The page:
Twelve states and the District of Columbia collect estate taxes. Six states collect inheritance taxes, which is a tax paid by the person who receives a bequest from an estate. Inheritance taxes are based on the amount of the bequest paid to any individual heir. Only one state, the state of Maryland, collects both estate and inheritance taxes.

Hawaii and Washington State have the highest top tax rates for their estate tax at 20%. Eight states and the District of Columbia have a top rate of 16%. Massachusetts and Oregon have the lowest exemption levels for their estate tax, with an exemption of only $1 million. So, in Massachusetts and Oregon, the value of an estate that exceeds $1 million is subject to state estate tax. The state with the highest exemption, $7.1 million, is Connecticut. Connecticut is the only state that collects gift taxes, but the Connecticut gift tax is basically the same as the federal gift tax.

Of the six states that impose inheritance taxes, Nebraska has the highest top inheritance tax rate of 18%. Maryland has the lowest top inheritance tax rate at 10%. All six states exempt spouses from their inheritance taxes and some states offer either full or partial exemptions to immediate relatives.

What Are the Federal Gift Tax Laws?

Federal gift taxes are taxes on the transfer of property from one person to another, where the donor receives nothing. In other words, the transfer is a gift and not the sale of an asset. The federal gift tax applies to these gift transfers, even if the donor may not have intended to make a gift. So, in the view of the Internal Revenue Service (IRS) it does not matter whether a donor actually intends for the transfer of property or an asset to be a gift. The donor, and not the recipient, is responsible for paying the tax.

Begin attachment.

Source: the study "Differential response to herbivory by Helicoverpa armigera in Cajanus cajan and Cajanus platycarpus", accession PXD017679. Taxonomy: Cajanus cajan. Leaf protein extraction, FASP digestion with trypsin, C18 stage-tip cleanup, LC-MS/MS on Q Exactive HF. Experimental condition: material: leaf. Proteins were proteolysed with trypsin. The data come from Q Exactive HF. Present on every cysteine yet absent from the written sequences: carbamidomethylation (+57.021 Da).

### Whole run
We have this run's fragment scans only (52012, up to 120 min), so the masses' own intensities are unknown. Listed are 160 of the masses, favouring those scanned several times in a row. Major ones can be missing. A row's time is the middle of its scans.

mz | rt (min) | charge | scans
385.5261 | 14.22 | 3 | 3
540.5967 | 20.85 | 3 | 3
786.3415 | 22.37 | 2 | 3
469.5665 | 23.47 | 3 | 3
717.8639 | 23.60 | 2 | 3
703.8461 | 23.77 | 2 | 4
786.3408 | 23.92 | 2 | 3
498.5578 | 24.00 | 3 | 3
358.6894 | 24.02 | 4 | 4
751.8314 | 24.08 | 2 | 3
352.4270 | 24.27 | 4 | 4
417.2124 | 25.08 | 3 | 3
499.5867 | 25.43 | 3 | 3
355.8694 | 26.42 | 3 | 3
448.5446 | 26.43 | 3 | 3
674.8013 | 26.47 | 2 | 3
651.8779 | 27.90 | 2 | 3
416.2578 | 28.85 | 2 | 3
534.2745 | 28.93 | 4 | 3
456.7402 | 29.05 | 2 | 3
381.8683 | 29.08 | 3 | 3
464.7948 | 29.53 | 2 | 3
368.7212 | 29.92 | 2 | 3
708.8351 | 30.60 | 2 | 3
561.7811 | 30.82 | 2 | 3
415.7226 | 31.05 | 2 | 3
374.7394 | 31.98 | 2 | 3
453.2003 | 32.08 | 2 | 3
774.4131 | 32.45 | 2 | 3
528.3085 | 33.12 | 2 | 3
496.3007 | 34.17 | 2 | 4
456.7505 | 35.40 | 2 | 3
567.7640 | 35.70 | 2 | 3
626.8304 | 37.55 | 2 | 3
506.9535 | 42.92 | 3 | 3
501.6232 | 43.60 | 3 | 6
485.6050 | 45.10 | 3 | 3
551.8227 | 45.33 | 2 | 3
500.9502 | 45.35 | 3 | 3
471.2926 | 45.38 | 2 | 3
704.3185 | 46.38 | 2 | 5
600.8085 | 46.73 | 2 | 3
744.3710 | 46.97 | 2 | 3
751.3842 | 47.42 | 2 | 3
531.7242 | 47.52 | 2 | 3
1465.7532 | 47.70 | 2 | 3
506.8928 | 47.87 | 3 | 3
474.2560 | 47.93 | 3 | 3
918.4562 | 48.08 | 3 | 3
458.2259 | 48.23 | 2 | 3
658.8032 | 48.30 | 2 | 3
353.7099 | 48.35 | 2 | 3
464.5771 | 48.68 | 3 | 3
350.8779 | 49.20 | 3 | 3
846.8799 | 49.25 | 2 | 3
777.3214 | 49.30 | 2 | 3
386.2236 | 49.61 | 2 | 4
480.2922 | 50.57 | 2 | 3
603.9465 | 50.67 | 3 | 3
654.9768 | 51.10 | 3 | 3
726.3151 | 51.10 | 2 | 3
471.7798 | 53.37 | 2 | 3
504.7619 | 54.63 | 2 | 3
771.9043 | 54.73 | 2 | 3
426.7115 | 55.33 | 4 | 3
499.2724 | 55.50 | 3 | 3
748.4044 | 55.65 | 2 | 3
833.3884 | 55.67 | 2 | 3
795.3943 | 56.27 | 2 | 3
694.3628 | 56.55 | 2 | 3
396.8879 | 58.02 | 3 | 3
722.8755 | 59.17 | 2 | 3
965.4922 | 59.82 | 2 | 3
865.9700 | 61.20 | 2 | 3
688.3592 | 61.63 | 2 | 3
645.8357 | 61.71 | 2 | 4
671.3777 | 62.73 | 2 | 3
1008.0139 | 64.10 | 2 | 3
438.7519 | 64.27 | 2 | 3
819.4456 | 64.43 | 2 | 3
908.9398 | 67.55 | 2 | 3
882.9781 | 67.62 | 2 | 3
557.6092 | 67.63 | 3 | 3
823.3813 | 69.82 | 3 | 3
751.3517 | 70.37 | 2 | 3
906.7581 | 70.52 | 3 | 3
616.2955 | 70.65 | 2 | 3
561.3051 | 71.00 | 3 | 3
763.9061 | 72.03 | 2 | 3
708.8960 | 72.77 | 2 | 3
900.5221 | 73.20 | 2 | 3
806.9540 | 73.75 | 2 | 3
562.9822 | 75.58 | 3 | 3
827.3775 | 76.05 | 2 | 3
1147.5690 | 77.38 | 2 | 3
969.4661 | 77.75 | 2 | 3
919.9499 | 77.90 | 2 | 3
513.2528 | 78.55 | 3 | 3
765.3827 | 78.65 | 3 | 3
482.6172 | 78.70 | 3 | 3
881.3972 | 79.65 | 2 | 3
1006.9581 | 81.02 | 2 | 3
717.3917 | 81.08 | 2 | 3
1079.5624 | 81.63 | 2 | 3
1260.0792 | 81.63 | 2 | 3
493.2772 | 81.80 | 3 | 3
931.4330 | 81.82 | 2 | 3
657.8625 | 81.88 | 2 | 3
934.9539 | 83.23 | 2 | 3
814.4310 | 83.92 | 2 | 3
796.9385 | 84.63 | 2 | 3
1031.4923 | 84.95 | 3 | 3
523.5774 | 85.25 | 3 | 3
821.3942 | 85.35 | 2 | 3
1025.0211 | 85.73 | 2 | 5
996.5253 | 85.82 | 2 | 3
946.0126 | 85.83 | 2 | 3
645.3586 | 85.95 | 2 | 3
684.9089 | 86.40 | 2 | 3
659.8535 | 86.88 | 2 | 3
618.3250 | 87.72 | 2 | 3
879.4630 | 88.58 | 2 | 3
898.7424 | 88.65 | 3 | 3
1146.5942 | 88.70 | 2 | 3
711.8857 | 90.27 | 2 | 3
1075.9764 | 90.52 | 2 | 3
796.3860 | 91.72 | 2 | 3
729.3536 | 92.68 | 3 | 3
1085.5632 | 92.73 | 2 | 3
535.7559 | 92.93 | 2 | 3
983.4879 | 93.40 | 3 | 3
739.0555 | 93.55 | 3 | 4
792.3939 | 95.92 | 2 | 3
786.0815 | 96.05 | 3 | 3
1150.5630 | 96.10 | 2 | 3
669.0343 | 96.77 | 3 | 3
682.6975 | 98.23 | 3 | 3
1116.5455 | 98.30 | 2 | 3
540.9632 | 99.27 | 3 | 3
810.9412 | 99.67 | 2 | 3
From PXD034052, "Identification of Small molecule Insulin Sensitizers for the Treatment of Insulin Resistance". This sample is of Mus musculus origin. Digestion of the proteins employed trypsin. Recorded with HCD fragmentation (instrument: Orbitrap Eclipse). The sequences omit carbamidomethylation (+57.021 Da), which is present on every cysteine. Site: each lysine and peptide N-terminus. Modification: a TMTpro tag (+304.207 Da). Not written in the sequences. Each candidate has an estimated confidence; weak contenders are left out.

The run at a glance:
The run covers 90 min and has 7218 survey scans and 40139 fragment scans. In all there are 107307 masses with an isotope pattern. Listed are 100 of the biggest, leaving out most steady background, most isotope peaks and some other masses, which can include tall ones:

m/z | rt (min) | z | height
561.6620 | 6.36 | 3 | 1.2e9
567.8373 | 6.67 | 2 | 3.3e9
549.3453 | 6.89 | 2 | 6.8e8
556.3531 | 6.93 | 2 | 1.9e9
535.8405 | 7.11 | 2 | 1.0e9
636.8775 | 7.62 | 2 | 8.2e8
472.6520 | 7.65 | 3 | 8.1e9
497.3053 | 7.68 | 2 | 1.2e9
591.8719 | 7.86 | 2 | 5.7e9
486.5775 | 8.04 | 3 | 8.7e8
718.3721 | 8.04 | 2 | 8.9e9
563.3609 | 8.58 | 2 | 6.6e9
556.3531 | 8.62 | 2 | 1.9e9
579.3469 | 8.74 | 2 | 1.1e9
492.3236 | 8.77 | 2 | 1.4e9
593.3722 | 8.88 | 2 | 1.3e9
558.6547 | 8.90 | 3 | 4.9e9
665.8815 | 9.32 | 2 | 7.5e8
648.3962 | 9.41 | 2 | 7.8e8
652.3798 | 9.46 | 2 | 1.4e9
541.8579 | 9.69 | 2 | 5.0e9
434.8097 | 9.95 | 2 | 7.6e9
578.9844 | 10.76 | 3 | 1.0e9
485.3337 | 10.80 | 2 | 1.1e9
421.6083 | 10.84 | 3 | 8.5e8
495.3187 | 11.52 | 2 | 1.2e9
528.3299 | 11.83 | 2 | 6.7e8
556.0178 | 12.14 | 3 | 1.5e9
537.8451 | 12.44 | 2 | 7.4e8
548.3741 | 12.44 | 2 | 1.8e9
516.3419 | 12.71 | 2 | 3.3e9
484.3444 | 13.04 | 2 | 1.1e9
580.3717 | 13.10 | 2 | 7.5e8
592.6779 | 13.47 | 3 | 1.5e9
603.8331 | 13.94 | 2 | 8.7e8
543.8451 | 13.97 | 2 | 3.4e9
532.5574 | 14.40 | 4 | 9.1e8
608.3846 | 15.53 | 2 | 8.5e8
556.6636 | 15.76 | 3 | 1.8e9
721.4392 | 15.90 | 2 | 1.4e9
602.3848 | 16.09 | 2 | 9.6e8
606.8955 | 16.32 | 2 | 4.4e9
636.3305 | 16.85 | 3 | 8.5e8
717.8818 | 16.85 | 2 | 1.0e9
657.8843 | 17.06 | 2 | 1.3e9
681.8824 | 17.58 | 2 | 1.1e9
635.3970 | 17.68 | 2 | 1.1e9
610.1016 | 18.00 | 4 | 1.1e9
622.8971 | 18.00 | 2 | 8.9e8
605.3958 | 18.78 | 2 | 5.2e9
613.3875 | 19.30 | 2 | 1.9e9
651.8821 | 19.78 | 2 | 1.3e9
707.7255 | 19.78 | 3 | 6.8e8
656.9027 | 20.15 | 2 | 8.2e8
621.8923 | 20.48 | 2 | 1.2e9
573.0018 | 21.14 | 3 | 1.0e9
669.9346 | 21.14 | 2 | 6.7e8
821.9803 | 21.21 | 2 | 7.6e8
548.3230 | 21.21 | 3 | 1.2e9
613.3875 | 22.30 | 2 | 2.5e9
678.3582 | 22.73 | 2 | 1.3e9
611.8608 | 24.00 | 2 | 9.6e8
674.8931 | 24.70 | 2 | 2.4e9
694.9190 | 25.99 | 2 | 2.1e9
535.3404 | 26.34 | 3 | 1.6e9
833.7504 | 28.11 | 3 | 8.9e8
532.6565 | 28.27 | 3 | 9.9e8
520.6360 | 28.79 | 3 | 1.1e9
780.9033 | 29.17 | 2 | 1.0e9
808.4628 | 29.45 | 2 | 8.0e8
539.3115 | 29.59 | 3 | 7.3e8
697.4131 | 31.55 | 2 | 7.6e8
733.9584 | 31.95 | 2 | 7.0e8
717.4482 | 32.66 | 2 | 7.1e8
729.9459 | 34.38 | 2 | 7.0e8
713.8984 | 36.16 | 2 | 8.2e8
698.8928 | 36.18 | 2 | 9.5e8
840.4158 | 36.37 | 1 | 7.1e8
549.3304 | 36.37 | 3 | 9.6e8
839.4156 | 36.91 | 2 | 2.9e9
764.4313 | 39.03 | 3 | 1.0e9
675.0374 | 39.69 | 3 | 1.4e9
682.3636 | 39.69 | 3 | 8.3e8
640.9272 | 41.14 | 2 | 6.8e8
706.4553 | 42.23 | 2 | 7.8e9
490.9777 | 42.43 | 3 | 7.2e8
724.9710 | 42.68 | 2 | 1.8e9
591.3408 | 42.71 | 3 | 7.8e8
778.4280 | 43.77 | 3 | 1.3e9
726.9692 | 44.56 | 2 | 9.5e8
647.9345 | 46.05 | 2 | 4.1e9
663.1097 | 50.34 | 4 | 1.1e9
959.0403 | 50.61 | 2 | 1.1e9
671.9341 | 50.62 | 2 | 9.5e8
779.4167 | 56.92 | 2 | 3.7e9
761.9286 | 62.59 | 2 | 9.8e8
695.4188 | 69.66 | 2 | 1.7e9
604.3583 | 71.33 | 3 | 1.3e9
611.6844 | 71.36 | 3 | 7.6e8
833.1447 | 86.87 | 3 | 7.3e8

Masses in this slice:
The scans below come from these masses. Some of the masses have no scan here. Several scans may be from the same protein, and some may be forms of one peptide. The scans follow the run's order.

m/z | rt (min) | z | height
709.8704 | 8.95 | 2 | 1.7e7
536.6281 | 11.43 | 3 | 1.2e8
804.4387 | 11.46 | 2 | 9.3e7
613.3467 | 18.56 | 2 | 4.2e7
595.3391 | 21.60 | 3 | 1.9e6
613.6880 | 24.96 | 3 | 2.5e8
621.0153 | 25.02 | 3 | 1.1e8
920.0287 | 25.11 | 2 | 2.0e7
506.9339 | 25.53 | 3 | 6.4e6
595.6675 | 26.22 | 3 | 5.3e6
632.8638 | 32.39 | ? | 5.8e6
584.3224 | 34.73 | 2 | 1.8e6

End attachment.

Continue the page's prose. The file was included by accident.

Some of the more common gifts that are exempt from the federal gift tax include the following:

  • Gifts made of assets that have a value of less than the annual exclusion amount for one year, i.e., less than $15,000 ($30,00 for married couples who file a joint return) to any one individual;
  • Gifts to a spouse;
  • Gifts that the donor makes for the purpose of paying the tuition or medical expenses of another person, known as educational and medical gift tax exclusions;
  • Gifts made to certain political organization for their use; and
  • Gifts made to charitable organizations that qualify under the Internal Revenue Code.

Importantly, with the annual exclusion amount, a person is allowed to make more than one $15,000 gift. This is because the annual exclusion provision allows a person to make multiple gifts to as many people as they want. For example, if a person has 8 nieces and nephews, the person may give each of them $15,000, for a total of $120,000, without having to pay federal gift tax. The important fact for tax purposes is that each gift is $15,000 or less.

However, if the person goes over the allowed annual exclusion amount with a gift to one person, they will likely still not have to pay a federal gift tax. This happens because the amount that exceeded the $15,000 could be added to the $11.4 million lifetime estate and gift tax exemption amount.

Should I Hire an Attorney for Help with Federal Gift and Estate Tax Issues?

As can be seen, federal gift and estate tax laws are complicated. A person is well-advised to consult with an experienced gift tax lawyer regarding gift taxes and an experienced estate tax lawyer for advice about inheritance and estates.

The best time to seek expert legal advice is before making gifts so that you can plan to avoid the gift tax, if possible. Likewise, a person with assets would want to consult an estate tax lawyer to plan their will or set up a living trust or use other strategies in order to avoid the estate tax.

star-badge.png

16 people have successfully posted their cases

Find a Lawyer